Apache Log Analyzer: Elasticsearch, Logstash, and Kibana

apache log analyzer

It’s no secret that Apache is the most popular web server in use today. Netcraft has Apache usage at 47.8% as of February 2015, and according to a w3techs report, Apache is used by 52% of all of the websites they monitor (with NGINX trailing behind at 30%).

Why is Apache so popular (as shown in that statistic)? It’s free and open source — and open source is becoming vastly more popular than proprietary software. It’s maintained by a bunch of dedicated developers, it provides security and is well suited for small and large websites alike, and it can be easily set up on all major operating systems and is extremely powerful and flexible. Does that sound about right?

The big “but” here is that this popularity does not necessarily reflect the challenges facing organizations running business-critical apps on Apache, one of these being log analytics. Being able to gain insight into Apache access and error logs is crucial for analyzing crashes, load times, and other data on app performance. But in production environments in which huge amounts of requests are sent to the weblogs server every second, extracting actionable data from thousands of log files is virtually impossible.

This tutorial will show you one easy way to do just that — by describing how to use the Logz.io ELK Stack as an Apache log analyzer. Of course, this tutorial can be used with any on-premise installation of the ELK Stack. The guide will take you through the steps of using our service on a vanilla Linux environment (ubuntu 14.04) — setting up your environment, shipping logs, and then creating visualizations in Kibana.

How to analyze Apache logs using Logstash

One of the most important — and also common — steps that need to be taken first is to enhance our Apache logs. In technical terms, this involves configuring Logstash filters to parse the logs in a way that will make them more understandable and analyzable in Kibana.

Here is an example of an Apache log line and the Logstash configuration that we at Logz.io use to parse such logs in our own environment.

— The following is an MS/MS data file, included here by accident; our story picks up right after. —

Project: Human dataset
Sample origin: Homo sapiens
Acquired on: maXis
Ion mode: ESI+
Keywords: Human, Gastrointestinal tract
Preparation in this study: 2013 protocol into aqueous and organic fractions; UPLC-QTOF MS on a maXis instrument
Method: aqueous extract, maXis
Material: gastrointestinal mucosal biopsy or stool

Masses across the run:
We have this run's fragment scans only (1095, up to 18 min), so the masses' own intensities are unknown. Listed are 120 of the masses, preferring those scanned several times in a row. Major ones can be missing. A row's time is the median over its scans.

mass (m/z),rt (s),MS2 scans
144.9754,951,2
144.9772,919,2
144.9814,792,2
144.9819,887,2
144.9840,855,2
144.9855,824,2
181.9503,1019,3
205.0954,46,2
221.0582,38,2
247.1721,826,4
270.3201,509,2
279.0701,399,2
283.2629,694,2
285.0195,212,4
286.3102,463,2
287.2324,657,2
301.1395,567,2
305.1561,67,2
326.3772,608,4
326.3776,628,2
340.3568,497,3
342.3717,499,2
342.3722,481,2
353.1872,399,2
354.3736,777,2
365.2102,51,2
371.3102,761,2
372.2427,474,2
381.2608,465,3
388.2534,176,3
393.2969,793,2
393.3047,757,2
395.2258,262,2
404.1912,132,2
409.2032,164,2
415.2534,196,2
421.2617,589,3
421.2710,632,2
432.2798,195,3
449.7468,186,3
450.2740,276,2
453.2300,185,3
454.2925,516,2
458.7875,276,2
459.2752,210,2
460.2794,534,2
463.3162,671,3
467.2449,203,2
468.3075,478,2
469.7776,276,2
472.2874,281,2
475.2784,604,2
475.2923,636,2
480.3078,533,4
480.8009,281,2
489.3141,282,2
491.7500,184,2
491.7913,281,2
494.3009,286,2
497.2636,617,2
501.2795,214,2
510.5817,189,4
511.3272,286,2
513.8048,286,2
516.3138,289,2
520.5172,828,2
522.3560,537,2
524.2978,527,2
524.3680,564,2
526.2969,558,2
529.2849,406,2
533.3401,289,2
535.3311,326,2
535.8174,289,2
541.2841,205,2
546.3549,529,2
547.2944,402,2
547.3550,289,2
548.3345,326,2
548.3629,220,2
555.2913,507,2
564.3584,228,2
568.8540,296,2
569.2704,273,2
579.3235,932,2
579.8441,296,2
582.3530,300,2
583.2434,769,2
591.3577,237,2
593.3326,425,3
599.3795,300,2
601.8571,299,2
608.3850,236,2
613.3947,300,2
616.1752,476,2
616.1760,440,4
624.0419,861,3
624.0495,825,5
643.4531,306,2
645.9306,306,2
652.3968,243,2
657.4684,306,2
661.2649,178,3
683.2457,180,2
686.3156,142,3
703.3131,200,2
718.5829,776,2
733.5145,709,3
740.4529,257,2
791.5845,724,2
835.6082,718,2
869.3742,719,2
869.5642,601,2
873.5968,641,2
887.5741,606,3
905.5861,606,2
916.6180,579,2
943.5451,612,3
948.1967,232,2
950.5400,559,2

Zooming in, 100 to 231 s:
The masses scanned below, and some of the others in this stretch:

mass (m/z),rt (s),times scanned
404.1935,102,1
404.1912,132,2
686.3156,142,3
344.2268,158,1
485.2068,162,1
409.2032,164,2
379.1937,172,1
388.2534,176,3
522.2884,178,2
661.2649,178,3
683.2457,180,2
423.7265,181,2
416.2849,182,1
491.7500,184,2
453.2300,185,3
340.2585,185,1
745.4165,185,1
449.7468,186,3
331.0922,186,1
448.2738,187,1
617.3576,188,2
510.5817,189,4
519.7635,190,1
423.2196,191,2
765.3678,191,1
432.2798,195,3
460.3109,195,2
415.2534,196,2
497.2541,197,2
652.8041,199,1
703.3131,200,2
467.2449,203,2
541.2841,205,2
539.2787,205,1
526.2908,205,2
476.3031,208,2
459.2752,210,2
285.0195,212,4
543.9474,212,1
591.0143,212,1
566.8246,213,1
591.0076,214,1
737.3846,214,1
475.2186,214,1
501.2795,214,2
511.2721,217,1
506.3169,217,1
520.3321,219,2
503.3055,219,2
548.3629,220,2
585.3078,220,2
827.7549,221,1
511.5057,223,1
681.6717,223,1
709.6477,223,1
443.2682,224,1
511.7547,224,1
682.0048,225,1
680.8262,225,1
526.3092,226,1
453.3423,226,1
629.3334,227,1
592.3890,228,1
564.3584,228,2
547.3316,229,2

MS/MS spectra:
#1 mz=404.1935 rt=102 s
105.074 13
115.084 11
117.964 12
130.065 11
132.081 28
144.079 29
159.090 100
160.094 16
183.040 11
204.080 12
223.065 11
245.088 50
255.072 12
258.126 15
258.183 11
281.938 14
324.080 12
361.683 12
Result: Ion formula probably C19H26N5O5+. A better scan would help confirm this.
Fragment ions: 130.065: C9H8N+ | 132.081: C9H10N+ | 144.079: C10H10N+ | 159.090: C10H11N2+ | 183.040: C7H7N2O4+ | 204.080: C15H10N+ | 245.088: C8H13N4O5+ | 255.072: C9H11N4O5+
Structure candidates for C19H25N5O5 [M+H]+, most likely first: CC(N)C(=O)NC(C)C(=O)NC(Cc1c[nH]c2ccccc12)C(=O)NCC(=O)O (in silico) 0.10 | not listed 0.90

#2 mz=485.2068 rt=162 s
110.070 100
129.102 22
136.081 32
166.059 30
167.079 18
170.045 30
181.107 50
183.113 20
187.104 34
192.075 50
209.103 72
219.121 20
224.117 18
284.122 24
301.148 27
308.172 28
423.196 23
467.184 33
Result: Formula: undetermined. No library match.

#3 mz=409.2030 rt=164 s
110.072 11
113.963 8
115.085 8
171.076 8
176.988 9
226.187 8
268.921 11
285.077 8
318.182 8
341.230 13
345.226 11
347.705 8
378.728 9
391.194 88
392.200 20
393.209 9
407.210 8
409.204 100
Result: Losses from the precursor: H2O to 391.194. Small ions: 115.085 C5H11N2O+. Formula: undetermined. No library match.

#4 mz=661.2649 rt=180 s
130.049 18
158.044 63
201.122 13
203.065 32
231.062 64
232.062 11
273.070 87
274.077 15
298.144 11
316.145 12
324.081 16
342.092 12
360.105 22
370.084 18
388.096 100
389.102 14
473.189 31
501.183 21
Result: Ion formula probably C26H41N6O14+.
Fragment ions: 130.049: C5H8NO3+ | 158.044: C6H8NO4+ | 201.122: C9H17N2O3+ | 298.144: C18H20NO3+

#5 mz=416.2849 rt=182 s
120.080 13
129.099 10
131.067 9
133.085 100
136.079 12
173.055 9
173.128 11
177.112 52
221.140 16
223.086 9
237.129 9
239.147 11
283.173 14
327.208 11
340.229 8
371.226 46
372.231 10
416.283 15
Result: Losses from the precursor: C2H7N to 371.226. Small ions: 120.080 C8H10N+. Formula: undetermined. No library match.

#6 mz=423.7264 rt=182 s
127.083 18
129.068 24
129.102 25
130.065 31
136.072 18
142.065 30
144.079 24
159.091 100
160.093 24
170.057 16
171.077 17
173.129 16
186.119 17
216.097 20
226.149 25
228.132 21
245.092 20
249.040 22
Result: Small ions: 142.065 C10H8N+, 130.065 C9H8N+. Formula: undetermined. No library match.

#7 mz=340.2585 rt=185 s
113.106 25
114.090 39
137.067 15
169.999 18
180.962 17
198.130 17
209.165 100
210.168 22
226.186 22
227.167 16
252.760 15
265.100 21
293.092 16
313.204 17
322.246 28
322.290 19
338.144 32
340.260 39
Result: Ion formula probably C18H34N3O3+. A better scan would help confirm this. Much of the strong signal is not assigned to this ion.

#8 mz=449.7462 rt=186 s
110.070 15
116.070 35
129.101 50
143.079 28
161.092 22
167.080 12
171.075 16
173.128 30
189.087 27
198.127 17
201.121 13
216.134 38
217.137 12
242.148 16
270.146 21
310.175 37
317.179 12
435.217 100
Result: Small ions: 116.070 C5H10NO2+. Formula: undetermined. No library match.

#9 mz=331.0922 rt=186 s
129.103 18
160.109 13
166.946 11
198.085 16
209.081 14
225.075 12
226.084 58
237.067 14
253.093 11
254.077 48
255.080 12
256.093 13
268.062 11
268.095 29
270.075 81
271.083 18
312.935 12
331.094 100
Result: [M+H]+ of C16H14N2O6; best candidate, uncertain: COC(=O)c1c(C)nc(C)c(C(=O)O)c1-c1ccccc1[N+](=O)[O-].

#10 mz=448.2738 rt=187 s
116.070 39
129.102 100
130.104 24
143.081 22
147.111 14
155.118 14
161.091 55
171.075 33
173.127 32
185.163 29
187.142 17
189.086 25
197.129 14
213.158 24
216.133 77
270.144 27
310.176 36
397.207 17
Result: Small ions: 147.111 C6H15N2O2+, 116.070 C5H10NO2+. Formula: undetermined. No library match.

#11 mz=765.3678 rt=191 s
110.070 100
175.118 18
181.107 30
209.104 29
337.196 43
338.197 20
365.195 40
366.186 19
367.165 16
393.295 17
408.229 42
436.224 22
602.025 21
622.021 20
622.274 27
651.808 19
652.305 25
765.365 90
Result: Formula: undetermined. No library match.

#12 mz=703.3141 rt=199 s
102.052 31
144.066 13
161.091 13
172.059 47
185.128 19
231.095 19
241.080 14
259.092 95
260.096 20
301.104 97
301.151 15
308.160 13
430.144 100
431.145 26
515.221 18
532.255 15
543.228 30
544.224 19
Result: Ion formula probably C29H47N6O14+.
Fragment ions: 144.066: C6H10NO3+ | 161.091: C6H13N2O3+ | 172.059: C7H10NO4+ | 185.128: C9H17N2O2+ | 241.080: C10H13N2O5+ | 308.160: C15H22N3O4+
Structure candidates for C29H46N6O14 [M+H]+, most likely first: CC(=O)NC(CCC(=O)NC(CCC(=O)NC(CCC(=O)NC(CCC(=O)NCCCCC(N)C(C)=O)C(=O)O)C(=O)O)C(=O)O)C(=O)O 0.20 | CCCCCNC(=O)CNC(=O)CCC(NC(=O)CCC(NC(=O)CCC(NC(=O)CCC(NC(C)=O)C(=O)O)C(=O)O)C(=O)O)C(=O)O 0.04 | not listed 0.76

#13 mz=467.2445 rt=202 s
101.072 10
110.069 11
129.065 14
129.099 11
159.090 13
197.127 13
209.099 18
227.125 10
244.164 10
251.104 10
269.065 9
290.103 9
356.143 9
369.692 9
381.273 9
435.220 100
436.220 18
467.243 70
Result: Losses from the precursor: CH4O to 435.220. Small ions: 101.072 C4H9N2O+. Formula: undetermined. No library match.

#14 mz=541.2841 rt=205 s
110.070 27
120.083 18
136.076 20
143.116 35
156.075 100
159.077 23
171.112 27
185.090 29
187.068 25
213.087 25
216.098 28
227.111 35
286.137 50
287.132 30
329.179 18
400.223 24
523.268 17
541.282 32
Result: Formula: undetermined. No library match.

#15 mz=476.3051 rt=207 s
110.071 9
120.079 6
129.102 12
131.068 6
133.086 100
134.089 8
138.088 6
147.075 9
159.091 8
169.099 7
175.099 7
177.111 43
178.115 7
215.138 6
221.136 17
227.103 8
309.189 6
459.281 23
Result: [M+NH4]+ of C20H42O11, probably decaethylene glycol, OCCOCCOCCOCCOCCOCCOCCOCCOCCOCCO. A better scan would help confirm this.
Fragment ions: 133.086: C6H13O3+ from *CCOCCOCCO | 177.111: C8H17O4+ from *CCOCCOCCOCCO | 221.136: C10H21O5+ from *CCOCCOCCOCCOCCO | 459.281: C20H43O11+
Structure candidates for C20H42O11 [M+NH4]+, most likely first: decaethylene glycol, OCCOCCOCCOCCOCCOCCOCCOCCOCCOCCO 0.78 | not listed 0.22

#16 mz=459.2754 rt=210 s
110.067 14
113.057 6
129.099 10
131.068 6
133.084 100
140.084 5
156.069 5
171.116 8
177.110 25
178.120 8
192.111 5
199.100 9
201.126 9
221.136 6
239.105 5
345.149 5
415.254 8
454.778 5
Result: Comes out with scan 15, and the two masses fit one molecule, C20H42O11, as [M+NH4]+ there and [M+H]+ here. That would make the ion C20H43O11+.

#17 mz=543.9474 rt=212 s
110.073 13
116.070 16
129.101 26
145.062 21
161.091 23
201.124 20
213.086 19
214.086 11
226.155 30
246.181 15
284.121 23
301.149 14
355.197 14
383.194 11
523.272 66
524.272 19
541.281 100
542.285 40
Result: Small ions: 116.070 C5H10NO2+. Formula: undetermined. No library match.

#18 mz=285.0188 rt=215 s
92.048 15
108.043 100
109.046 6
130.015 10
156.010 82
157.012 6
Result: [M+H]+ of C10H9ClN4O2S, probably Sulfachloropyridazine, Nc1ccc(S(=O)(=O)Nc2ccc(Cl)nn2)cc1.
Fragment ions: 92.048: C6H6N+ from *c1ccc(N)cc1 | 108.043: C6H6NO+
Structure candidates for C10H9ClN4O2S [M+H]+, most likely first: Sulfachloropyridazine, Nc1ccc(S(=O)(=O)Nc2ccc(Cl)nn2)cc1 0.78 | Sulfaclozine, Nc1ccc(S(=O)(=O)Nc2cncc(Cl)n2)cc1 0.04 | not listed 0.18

A sample Apache access log entry: - - [24/Jul/2016:16:17:10 +0000] "GET /search/?c=Electronics HTTP/1.0" 200 3842 "http://bestcyclingreviews.com/top_online_shops" "Mozilla/4.0 (compatible; MSIE 8.0; Windows NT 5.1; Trident/4.0; YTB720; GTB7.2; .NET CLR 1.1.4322; .NET CLR 2.0.50727; .NET CLR 3.0.4506.2152; .NET CLR 3.5.30729)"

The Logstash configuration to parse that Apache access log entry:

if [type] in [ "apache" , "apache_access" , "apache-access" ]  {
   grok {
      match => [
      "message" , "%{COMBINEDAPACHELOG}+%{GREEDYDATA:extra_fields}",
      "message" , "%{COMMONAPACHELOG}+%{GREEDYDATA:extra_fields}"
      overwrite => [ "message" ]

   mutate {
      convert => ["response", "integer"]
      convert => ["bytes", "integer"]
      convert => ["responsetime", "float"]

   geoip {
      source => "clientip"
      target => "geoip"
      add_tag => [ "apache-geoip" ]

   date {
      match => [ "timestamp" , "dd/MMM/YYYY:HH:mm:ss Z" ]
      remove_field => [ "timestamp" ]

   useragent {
      source => "agent"

A sample Apache error log:

[Mon Aug 25 10:55:47 2014] [error] [client] Request exceeded the limit of 10 internal redirects due to probable configuration error. Use 'LimitInternalRecursion' to increase the limit if necessary. Use 'LogLevel debug' to get a backtrace.

The Logstash configuration to parse that Apache error log:

if [type] in ["apache_error","apache-error"] {
   grok {
      #pattern according to http://httpd.apache.org/docs/2.2/logs.html - [Wed Oct 11 14:32:52 2000] [error] [client] client denied by server configuration: /export/home/live/ap/htdocs/test
      match => ["message", "\[%{WORD:dayname} %{WORD:month} %{DATA:day} %{DATA:hour}:%{DATA:minute}:%{DATA:second} %{YEAR:year}\] \[%{NOTSPACE:loglevel}\] (?:\[client %{IPORHOST:clientip}\] ){0,1}%{GREEDYDATA:message}"]
      overwrite => [ "message" ]
      add_field =>
         "time_stamp" => "%{day}/%{month}/%{year}:%{hour}:%{minute}:%{second}"
   date {
      match => ["time_stamp", "dd/MMM/YYYY:HH:mm:ss"]
      remove_field => [ "time_stamp","day","dayname","month","hour","minute","second","year"]

These are two of the configurations that we are currently using ourselves — of course, there are more fields that can be added to the Apache log files and then can be parsed and analyzed accordingly.

Apache Log Analysis Use Cases